While rescue crews intensify their search for a Chicago doctoral student missing in a remote region of Costa Rica, help is coming from an unlikely army of online supporters from around the globe.
In the week since friends created a page for the missing student on the popular social networking site Facebook, nearly 1,100 people have logged on to raise money, share research and pressure U.S. officials to get involved. Last week, military helicopters affixed with infrared sensors were sent to scan the dense forested region of Rincon de la Vieja national park in northern Costa Rica.
In the rapidly changing Digital Age, the same social-networking sites that are often derided as places to trade gossip and waste time are increasingly being used to solve crimes and aid police in the hunt for missing persons. Yet police and private investigators say they've only begun tapping into the resources on sites such as Facebook, Twitter and MySpace, where millions of people from around the world instantly share information at the click of a button.
Within hours after the parents of David Gimelfarb, 28, landed in Costa Rica on Aug. 13 to begin searching for their son, friends back home set up the Facebook site to bring attention to the case. Before long, hundreds of supporters had joined the site, urging each other to contact the U.S. Embassy in Costa Rica and to pester elected officials stateside to use military resources to locate Gimelfarb.
"Please badger your (Senators) and (Representatives)," read one post. "Phone calls, e-mails, faxes. Don't let up on them until the Embassy takes action -- it is the only way these political appointees will move."
In the groundswell, some began researching private search-and-rescue organizations with specialized skills and more advanced technology. Others set up online accounts where supporters could donate money. A few offered to fly to Costa Rica to join volunteers on the ground. One Chicago artist opened an online shop where proceeds from her sales went toward the search.
"There are so many people that it becomes like a critical mass and decision-makers find it hard to resist," said Roger Hyde, multimedia manager for London-based ResQglobal, a private search-and-rescue operation now involved in the hunt for Gimelfarb. "I don't know that we would have been made aware of it had it not been for Facebook. Without social media, none of this would have happened."
There are now hundreds of sites on Facebook and MySpace devoted to missing children, teens and adults.
In May, Facebook played a central role in the search for Craig Arnold, a well-known poet, who'd gone missing while hiking a volcano on a tiny island in Japan. For days, Arnold's friends, family and well-wishers followed regular updates on the "Find Craig Arnold" page on Facebook as authorities in Japan searched the ravines and rugged trails leading up to the volcano. Authorities finally decided that Arnold had fallen off the side of a steep cliff, and subsequent updates detailed family's efforts to bring his body home.
When a Canadian man was allegedly abducted for ransom recently, Facebook worked with the Royal Canadian Mounted Police to track down information from an account where the threats had been sent from, leading to the man's safe return. When two California teens ran away from home with a family member's car and wallet, Facebook tipped off police that the teens had logged into the site from Colorado, leading to their return.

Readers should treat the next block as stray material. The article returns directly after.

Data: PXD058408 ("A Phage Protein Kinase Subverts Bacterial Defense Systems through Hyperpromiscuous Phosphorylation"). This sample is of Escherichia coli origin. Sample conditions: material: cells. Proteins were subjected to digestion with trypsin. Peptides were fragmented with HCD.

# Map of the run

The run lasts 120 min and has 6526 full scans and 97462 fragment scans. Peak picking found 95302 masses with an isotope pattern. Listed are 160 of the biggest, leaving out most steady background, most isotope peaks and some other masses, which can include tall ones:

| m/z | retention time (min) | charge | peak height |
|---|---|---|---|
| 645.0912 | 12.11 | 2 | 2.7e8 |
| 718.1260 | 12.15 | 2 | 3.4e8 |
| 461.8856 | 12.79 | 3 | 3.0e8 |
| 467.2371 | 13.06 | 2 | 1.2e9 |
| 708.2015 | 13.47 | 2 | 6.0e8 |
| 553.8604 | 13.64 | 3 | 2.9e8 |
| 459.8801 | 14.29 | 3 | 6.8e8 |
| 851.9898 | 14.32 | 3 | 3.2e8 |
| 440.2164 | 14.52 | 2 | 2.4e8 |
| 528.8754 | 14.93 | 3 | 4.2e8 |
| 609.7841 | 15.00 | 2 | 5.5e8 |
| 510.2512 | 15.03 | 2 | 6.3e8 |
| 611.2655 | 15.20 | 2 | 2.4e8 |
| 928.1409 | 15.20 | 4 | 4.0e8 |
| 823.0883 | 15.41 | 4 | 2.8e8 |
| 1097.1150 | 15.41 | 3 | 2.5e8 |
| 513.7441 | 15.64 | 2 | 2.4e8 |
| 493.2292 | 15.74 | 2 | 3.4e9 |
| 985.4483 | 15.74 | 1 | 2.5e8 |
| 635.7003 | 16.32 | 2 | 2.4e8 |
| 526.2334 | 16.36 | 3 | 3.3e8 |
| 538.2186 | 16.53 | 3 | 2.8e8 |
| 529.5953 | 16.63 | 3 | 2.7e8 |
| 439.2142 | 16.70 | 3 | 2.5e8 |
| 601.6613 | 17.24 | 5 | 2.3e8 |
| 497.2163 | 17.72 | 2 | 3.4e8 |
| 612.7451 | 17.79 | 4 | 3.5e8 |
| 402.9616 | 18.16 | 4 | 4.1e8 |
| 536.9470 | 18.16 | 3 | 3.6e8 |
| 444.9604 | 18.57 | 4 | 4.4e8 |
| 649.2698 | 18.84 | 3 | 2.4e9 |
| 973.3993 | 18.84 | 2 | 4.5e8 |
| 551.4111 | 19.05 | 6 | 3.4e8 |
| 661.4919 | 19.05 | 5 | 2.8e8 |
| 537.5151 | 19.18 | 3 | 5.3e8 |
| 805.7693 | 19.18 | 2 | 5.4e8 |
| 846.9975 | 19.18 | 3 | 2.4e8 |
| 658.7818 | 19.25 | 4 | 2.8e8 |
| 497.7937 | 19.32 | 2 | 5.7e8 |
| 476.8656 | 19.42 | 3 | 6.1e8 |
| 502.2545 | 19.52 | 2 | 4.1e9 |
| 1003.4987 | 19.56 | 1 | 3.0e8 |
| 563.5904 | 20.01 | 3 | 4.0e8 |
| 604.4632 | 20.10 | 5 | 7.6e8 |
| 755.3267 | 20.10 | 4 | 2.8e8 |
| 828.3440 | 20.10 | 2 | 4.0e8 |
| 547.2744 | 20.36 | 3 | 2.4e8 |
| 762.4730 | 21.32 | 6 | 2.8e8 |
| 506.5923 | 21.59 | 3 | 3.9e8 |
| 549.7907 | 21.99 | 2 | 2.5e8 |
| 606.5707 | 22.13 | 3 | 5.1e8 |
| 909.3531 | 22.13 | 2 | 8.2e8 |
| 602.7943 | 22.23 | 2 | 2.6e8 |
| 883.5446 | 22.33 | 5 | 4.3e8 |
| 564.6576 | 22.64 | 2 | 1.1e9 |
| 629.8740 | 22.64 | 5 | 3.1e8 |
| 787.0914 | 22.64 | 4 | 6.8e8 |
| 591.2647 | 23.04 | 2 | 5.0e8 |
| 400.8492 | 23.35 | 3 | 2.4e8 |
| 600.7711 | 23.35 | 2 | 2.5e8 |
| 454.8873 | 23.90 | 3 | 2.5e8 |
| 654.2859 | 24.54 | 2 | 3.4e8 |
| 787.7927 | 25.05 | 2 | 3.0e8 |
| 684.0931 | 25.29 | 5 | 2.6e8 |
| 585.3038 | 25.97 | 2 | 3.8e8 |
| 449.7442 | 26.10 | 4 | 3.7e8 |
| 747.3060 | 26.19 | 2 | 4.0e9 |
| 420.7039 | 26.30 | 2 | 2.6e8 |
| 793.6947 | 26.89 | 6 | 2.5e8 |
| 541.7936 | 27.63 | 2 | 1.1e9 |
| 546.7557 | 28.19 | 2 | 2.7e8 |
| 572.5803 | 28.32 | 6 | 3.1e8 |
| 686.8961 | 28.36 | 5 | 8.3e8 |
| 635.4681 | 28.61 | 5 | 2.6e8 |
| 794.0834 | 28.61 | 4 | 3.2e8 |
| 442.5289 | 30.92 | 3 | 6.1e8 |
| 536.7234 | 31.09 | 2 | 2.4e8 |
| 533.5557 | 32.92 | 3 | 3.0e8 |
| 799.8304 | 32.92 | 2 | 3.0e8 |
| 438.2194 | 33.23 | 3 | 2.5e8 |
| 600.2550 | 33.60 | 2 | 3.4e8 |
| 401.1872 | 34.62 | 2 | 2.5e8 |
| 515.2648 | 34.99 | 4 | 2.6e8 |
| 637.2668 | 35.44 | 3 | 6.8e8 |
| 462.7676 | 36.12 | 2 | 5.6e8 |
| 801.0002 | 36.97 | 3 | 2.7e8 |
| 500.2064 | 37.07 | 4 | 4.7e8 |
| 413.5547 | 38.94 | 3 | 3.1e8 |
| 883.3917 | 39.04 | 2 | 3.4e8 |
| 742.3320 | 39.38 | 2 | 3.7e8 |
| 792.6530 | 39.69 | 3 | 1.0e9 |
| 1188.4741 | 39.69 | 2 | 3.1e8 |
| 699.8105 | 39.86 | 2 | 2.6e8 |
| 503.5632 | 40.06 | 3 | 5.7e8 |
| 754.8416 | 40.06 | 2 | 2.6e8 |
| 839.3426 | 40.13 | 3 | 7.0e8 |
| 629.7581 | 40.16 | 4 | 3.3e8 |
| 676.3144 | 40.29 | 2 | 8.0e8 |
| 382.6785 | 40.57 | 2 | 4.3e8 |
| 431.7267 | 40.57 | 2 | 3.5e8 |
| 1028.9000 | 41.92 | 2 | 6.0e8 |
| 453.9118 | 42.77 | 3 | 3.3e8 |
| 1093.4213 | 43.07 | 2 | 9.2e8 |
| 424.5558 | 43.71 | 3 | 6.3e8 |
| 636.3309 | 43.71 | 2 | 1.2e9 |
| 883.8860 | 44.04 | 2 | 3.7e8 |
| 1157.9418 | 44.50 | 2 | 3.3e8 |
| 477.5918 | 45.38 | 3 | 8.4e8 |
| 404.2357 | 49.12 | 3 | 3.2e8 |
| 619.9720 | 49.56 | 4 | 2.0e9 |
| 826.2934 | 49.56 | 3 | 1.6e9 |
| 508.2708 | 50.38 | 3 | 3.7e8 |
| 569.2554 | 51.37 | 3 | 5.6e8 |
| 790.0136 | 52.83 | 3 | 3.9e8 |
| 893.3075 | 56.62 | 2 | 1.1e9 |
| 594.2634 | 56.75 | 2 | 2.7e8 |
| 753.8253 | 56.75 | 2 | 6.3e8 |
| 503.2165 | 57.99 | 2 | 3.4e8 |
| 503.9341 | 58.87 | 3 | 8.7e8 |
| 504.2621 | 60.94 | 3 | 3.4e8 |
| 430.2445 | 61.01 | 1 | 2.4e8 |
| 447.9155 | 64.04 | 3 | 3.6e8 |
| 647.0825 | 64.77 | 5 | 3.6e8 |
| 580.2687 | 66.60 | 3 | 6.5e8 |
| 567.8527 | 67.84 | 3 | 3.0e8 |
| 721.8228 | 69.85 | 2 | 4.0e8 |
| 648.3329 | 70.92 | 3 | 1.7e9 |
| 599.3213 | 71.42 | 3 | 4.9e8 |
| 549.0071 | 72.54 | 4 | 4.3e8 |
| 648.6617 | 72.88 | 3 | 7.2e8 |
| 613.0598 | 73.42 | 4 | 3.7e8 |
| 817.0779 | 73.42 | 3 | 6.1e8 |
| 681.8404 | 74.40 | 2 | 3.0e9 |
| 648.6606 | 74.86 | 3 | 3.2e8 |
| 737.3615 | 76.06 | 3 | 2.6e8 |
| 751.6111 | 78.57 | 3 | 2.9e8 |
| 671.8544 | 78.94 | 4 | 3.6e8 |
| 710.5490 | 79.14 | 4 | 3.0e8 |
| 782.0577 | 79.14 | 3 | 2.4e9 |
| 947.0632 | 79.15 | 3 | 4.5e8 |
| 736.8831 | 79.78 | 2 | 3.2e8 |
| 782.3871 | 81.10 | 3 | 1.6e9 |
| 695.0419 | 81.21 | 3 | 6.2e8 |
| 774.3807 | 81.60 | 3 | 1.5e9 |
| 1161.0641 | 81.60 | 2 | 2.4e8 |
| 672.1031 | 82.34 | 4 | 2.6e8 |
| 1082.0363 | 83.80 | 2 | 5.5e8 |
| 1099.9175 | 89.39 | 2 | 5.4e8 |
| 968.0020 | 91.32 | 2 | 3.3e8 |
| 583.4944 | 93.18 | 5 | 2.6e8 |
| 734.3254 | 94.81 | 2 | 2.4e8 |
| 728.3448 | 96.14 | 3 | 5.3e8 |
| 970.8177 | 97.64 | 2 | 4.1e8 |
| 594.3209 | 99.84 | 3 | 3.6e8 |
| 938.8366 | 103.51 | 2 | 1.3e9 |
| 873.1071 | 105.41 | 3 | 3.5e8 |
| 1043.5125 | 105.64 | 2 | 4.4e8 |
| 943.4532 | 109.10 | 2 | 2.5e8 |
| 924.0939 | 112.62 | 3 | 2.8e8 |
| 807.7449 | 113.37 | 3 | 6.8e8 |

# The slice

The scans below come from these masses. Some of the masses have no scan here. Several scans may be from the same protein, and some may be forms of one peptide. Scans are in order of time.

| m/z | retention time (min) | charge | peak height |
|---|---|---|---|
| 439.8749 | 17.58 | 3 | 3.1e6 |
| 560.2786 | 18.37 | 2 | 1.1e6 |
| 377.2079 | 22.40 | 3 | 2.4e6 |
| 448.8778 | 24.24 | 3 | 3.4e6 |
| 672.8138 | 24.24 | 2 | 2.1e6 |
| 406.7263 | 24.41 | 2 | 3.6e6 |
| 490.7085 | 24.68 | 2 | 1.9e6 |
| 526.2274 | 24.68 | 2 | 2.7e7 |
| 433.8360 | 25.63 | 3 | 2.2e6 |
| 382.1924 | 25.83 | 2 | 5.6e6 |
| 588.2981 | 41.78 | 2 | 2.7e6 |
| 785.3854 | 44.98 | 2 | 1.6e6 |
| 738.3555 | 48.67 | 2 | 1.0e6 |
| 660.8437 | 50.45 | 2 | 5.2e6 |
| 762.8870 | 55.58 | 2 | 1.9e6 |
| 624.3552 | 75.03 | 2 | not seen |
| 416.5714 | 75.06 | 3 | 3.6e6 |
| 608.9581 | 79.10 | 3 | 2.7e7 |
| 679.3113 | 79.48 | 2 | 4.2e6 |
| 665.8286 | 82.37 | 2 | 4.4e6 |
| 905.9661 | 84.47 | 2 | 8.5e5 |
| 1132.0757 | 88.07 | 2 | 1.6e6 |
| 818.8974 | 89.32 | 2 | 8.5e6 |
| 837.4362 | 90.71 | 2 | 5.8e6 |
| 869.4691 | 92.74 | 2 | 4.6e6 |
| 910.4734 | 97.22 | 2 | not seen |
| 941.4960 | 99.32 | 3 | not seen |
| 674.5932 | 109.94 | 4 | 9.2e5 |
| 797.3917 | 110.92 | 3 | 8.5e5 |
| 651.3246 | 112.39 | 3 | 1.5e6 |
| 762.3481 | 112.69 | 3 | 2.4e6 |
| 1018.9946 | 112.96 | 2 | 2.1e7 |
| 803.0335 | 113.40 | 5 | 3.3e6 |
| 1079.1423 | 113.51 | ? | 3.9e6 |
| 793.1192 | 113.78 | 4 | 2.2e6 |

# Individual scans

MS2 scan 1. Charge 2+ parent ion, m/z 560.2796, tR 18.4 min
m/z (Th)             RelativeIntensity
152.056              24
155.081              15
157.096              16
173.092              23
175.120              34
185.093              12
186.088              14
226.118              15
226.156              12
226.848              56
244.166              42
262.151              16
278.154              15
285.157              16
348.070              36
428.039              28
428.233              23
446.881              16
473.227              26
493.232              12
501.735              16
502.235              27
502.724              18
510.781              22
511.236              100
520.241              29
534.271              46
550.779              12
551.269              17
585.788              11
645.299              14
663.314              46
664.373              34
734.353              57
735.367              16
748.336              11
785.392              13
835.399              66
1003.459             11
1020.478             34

"Police departments and private individuals around the world are using the tools Facebook provides to help solve crimes," Facebook spokesman Simon Axeton said in an e-mail. "People have found this to be an effective strategy because ... messages can be broadcast quickly and easily to wide audiences and receive immediate feedback."
Gimelfarb, a Chicago resident and a third-year doctoral student at the Adler School of Professional Psychology, was on a solo trek through a popular national park in Costa Rica when he vanished Aug. 11. After Gimelfarb's abandoned SUV was found by park rangers, his parents flew to Central America to organize local authorities and the Red Cross in a search.
Despite the large search party on the ground, Luda Gimelfarb, the student's mother, was critical of officials at the U.S. Embassy in Costa Rica for not lending air support and military-type infrared equipment. Days later, however, after countless calls and e-mails from Gimelfarb's family and supporters online, the embassy relented.
By Aug. 18, U.S. Rep. Mark Kirk, R-Ill., had arranged for two U.S. military helicopters with infrared sensors to begin searching the 35,000-acre park. Kirk downplayed the Web site's role, saying, "It's particularly appropriate for the U.S. military to provide support in this kind of a search. We have a lone American under deep jungle canopy. Time is of the essence."
Gimelfarb's friends are convinced that urgency would not have been there had so many people not been called to action through Facebook.
"I don't think the U.S. government would have gotten involved had there not been so much pressure and attention generated online," said Kevin Owens, a close friend of Gimelfarb who set up the Facebook site.
Rathna Koka, a family friend who spent five days in Costa Rica last week helping search for Gimelfarb, said the entire scope of the rescue effort changed when news of the disappearance began to spread online.
"None of this would have been possible without Facebook," said Koka. "The time and energy that so many people have put into this, people who don't even know (Gimelfarb), has just been amazing."
(c) 2009, Chicago Tribune.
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